Oct 28, 2009, 9:52 AM
Post #24 of 26
Hola a todos:
Let me weigh in on :>>>> ¡Qué escandalosa la minifalda de esa chica, por poco se le ven los chonitos! I want to do this because the whole discussion is becoming very confusing. So let me either add to the confusion or help to clear it up. I hope to do the latter.
Reflexive verbs are one thing and passive sentences are another. Colibri1 is getting there. Passive sentences constructed with the pronoun se (oneself, yourself, themselves, etc.) are not the same as sentences constructed with a reflexive verb. For example: Se me quemaron los frijoles. The beans burned themselves (for, to, etc.) me. We would translate this into English as "The beans were burned." Not I burned the beans because I don't want to take the blame. Not that Teresa burned the beans because I don't want to throw blame on her either. In other word a passive construction where the actor is not even mentioned. Yet in the sentence Se me quemaron los frijoles it appears that quemarse is a verb. Not so. The Real Academia Española says:>>La palabra quemarse no está en el Diccionario. Let's take another example of the passive construction: Se me invitaron ir con ellos. It appears here that invitarse is a reflexive verb. Not so. Invitarse is again not in the diccionary. We would probably translate this sentence as: I was invited to go with them. Again a passive construction. Actors not mentioned.
>>>... por poco se le ven los chonitos! Word for word translation: ...por poco=almost se=themselves/ le=on her/ ven=her panties see/ los chonitos=panties and is the subject of the phrase. (Se (themselves) refers to panties. Le is to her, on her, for her, etc. Awkward translation is: her panties almost see themselves on her. Better translation is her panties can almost be seen on her. The preposition that goes with le is any which fits.
Now to add to the confusion. The Real Academia Española (RAE) says there is no such word as verse.>>>La palabra verse no está en el Diccionario. They also say that the word irse doesn't exist:>>> La palabra irse no está en el Diccionario.Yet we know that here in México ir means to go and irse means to go away. Now although there is no such verb as verse our friend Esperanza with more experience here than I, says that verse means:>>> And the verb is verse, the reflexive verb that means ' to appear, or to see myself, himself, herself, etc'.<<< So I am am willing to accept her meaning that the verb ver is to see and se is oneself, yourself, themselves, etc. Irse the same thing, go oneself, go yourself, go themselves, etc. But the bible of Spanish says there are no such verbs. That I accept. For that reason I am not willing to accept that there is a verb verse although the verb ver has a pronoun (themselves) separated from itself. So to make it even clearer, the phrase ...por poco se le ven los chonitos can also be said differently, por poco le pueden verse los chonitos. ..her panties are almost able to see themselves on her. Here the pronoun se is attached to ver but the main verb is poder and is in the plural as it should since chonitos (the subject) is plural but verse is now clearly the verb ver with the pronoun themselves attached to it.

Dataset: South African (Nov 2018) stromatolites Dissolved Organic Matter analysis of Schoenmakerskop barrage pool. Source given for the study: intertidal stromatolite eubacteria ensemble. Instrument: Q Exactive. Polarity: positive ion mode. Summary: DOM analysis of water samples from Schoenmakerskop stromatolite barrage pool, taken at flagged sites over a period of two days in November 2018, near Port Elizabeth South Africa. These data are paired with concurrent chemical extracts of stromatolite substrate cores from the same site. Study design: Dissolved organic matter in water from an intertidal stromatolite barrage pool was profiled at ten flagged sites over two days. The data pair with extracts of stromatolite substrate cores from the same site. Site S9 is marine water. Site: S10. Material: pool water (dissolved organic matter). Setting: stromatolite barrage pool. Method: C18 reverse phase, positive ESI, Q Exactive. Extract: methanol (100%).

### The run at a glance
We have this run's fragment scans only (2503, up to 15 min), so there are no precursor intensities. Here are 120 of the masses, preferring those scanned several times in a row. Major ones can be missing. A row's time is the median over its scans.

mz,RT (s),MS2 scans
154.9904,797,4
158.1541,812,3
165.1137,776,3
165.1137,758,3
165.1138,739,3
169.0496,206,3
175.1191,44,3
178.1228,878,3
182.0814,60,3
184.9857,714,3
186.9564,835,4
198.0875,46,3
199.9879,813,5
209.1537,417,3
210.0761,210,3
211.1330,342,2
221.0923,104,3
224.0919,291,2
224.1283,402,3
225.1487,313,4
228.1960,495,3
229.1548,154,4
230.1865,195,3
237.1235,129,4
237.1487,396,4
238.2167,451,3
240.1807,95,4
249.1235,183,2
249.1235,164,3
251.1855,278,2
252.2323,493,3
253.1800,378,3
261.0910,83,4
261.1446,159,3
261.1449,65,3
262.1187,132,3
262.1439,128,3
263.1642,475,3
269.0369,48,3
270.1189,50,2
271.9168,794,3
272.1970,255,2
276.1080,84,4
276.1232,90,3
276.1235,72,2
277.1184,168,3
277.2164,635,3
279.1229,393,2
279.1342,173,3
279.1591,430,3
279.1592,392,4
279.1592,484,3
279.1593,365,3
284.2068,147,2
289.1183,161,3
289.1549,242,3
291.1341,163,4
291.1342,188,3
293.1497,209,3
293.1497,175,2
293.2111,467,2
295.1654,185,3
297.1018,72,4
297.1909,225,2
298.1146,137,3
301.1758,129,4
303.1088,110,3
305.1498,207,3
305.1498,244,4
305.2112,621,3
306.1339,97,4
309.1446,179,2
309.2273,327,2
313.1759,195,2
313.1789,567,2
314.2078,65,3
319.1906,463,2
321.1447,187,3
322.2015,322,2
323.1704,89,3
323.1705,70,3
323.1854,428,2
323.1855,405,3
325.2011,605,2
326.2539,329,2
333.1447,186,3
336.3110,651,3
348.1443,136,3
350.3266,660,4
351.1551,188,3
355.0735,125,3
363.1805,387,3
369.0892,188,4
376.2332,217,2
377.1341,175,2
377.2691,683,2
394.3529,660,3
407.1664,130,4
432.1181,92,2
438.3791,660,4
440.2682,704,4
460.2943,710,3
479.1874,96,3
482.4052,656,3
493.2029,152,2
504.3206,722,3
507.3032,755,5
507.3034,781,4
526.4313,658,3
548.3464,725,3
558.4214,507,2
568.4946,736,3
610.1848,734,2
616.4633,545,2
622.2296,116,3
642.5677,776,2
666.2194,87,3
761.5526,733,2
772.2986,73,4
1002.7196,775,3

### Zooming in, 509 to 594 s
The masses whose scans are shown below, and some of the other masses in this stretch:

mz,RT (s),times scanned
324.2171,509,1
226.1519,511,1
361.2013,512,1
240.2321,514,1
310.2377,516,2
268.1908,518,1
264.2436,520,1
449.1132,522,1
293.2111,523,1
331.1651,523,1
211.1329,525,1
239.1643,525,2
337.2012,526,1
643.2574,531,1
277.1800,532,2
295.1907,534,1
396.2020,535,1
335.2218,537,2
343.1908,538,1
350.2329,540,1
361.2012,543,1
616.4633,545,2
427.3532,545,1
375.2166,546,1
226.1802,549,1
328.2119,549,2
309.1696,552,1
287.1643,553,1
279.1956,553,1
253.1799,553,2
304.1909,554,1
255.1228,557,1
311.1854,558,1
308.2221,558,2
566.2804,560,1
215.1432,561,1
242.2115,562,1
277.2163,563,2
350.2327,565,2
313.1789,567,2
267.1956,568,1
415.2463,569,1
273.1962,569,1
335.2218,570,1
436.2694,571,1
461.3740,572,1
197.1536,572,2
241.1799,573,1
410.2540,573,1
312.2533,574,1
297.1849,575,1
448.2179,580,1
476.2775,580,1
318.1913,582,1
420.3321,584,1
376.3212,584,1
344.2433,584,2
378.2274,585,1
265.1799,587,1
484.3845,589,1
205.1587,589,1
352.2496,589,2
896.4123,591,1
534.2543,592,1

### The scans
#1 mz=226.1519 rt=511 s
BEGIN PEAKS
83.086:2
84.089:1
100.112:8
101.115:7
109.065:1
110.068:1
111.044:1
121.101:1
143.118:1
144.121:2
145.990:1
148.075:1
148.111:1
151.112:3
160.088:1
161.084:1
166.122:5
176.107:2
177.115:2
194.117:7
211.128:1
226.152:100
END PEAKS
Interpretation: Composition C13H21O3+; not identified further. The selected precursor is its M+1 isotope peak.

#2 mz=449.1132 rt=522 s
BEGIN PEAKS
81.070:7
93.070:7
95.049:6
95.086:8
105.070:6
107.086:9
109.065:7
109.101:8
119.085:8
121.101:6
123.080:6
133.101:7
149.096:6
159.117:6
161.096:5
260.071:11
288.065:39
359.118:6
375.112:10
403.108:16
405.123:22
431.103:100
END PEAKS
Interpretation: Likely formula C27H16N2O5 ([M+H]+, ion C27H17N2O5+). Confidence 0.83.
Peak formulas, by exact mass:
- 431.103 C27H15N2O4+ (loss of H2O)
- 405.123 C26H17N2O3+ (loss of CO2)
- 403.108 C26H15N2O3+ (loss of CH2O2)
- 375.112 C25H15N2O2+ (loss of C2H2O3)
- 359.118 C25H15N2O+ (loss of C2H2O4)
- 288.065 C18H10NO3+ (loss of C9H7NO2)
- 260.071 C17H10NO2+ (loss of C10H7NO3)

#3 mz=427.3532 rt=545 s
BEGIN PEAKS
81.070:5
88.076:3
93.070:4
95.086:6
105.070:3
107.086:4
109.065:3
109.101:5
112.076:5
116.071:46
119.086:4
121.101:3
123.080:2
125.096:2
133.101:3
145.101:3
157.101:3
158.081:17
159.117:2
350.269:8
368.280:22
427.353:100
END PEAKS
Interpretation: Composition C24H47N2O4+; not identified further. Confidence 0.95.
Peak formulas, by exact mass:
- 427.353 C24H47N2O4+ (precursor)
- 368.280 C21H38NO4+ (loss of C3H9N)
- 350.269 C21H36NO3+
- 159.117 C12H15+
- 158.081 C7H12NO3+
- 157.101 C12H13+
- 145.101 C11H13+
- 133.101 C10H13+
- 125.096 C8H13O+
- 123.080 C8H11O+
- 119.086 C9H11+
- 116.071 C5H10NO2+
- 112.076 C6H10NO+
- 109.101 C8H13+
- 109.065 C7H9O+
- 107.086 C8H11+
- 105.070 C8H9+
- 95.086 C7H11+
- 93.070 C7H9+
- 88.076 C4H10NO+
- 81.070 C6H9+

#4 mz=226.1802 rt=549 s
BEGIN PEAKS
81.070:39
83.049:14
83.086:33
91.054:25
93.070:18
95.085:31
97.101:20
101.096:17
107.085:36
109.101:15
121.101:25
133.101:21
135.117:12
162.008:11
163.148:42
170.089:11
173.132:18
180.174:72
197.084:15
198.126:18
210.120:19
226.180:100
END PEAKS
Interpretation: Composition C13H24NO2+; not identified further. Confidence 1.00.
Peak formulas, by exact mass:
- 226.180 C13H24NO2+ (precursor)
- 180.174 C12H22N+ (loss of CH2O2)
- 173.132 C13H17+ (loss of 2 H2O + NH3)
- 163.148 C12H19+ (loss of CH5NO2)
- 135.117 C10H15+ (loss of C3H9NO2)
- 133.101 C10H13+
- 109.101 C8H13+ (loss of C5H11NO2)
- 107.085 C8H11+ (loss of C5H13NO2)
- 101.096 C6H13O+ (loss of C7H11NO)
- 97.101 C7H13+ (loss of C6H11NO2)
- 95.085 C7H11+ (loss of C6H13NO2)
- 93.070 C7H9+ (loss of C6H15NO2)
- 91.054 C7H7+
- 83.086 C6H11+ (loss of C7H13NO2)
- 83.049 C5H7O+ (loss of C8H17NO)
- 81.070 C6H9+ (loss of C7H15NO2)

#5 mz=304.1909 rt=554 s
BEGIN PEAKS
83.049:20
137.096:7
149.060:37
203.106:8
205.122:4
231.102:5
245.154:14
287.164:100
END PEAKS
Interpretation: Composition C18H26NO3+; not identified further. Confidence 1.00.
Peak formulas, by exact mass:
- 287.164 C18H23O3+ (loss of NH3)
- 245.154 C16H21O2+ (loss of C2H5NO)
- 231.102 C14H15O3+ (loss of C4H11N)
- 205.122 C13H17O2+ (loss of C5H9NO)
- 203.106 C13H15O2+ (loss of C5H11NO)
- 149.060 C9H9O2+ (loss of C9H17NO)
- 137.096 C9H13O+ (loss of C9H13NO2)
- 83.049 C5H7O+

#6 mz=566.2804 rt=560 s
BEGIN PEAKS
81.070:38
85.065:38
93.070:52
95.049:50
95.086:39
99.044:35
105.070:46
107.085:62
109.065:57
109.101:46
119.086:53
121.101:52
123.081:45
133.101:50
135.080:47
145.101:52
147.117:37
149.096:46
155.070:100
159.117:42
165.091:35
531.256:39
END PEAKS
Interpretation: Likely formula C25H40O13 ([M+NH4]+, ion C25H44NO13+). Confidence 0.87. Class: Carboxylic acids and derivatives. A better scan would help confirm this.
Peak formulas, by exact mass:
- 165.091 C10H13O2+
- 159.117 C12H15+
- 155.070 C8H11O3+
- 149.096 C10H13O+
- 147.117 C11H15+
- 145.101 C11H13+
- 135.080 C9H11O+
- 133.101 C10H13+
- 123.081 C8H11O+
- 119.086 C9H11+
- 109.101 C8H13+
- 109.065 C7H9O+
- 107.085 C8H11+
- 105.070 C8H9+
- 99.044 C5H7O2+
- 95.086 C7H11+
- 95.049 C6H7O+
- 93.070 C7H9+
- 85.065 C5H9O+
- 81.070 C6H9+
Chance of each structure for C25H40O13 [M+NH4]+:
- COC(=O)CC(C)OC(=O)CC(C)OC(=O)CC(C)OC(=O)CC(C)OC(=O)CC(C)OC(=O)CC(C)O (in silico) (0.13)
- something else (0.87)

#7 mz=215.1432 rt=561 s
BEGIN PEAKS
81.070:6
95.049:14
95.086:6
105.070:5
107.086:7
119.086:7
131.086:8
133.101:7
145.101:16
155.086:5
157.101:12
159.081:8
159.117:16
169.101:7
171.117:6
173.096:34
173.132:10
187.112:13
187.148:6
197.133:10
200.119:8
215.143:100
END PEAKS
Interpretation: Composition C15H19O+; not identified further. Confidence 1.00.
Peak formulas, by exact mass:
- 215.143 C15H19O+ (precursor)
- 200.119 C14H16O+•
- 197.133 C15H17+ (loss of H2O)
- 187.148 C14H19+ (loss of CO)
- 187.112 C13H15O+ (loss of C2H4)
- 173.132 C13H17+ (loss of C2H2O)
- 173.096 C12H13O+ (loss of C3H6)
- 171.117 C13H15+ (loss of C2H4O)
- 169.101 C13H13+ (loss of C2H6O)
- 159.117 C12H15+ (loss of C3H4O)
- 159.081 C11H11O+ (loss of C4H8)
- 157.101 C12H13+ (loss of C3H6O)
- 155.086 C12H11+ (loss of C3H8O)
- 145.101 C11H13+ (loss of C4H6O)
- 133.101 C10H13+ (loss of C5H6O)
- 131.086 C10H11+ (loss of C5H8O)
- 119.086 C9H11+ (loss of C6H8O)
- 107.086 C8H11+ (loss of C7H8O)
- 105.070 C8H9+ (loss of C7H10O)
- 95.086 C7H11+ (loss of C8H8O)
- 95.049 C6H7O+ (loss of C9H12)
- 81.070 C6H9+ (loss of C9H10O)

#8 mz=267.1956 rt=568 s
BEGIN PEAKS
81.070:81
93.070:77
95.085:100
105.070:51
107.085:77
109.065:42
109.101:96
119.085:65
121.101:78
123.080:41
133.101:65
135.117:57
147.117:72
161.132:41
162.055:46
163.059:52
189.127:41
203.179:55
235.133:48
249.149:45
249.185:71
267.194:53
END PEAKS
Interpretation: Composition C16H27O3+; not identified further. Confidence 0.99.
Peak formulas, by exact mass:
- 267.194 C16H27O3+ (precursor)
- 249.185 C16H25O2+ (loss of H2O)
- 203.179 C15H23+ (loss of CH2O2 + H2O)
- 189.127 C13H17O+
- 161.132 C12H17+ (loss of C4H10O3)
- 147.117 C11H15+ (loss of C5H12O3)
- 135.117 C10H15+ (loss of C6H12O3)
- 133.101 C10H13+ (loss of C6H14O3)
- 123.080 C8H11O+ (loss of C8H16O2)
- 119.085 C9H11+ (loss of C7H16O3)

By the way, here are some translations of other examples provided by Manual Dexterity
Bañarse en el mar es muy divertido. To bathe oneself in the sea is a lot of fun. Bathing in the sea is a lot of fun. (passive) Bañarse is not in the RAE dictionary.
Mi hijo tiene dificultad para levantarse en la mañana. My son has difficulty in getting himself up in the morning. My son has trouble getting out of bed in the morning. Levantarse is not in the RAE dictionary.
Odia enfermarse. To sicken himself, herself, oneself is hateful. He/she/one getting himself/herself/oneself sick is hateful. Odio enfermarme. My getting sick is hateful. (passive) Enfermarse is not in the RAE dictionary.
No le gusta enojarse con nadie pero con la moderadora es difícil. Hey this is harder. Where is the subject? The moderator? One? Ah! Confusion sets in. With the moderator it is hard for her not to get mad at somebody. It is hard for the moderator not to get mad at somebody. But is this what Manual Dexterity really means? I don't know. He could mean that He/she/ONE (subject understood) doesn't want to get mad with anybody, but it is difficult not to do so with the moderator. What do you think he means?
Fueron al bar a tomarse una cerveza. You all/They (subject understood) went to the bar to get yourselves/themselves a beer. Better construction would be Fueron al bar para tomar una cerveza. That se doesn't need to be there. But, maybe the bar is where we all should go right now. And that preposition a is becoming ubiquitous here in México.
So many verbs which we here in México think of as reflexive really aren't. Or maybe reflexive verbs are a Mexican or Latin American invention?
Getting back to the original sentence:>>>Qué escandalosa la minifalda de esa chica, por poco se le ven los chonitos!<<<< Let's translate that as:>>>That girl's miniskirt is so short it's a scandal, one can almost see her underwear!<<<< Our friend Peter has it right. That is the meaning of the sentence no matter what the literal translation of the nouns or objects or verbs or prepositions might be.
(This post was edited by jerezano on Oct 28, 2009, 10:17 AM)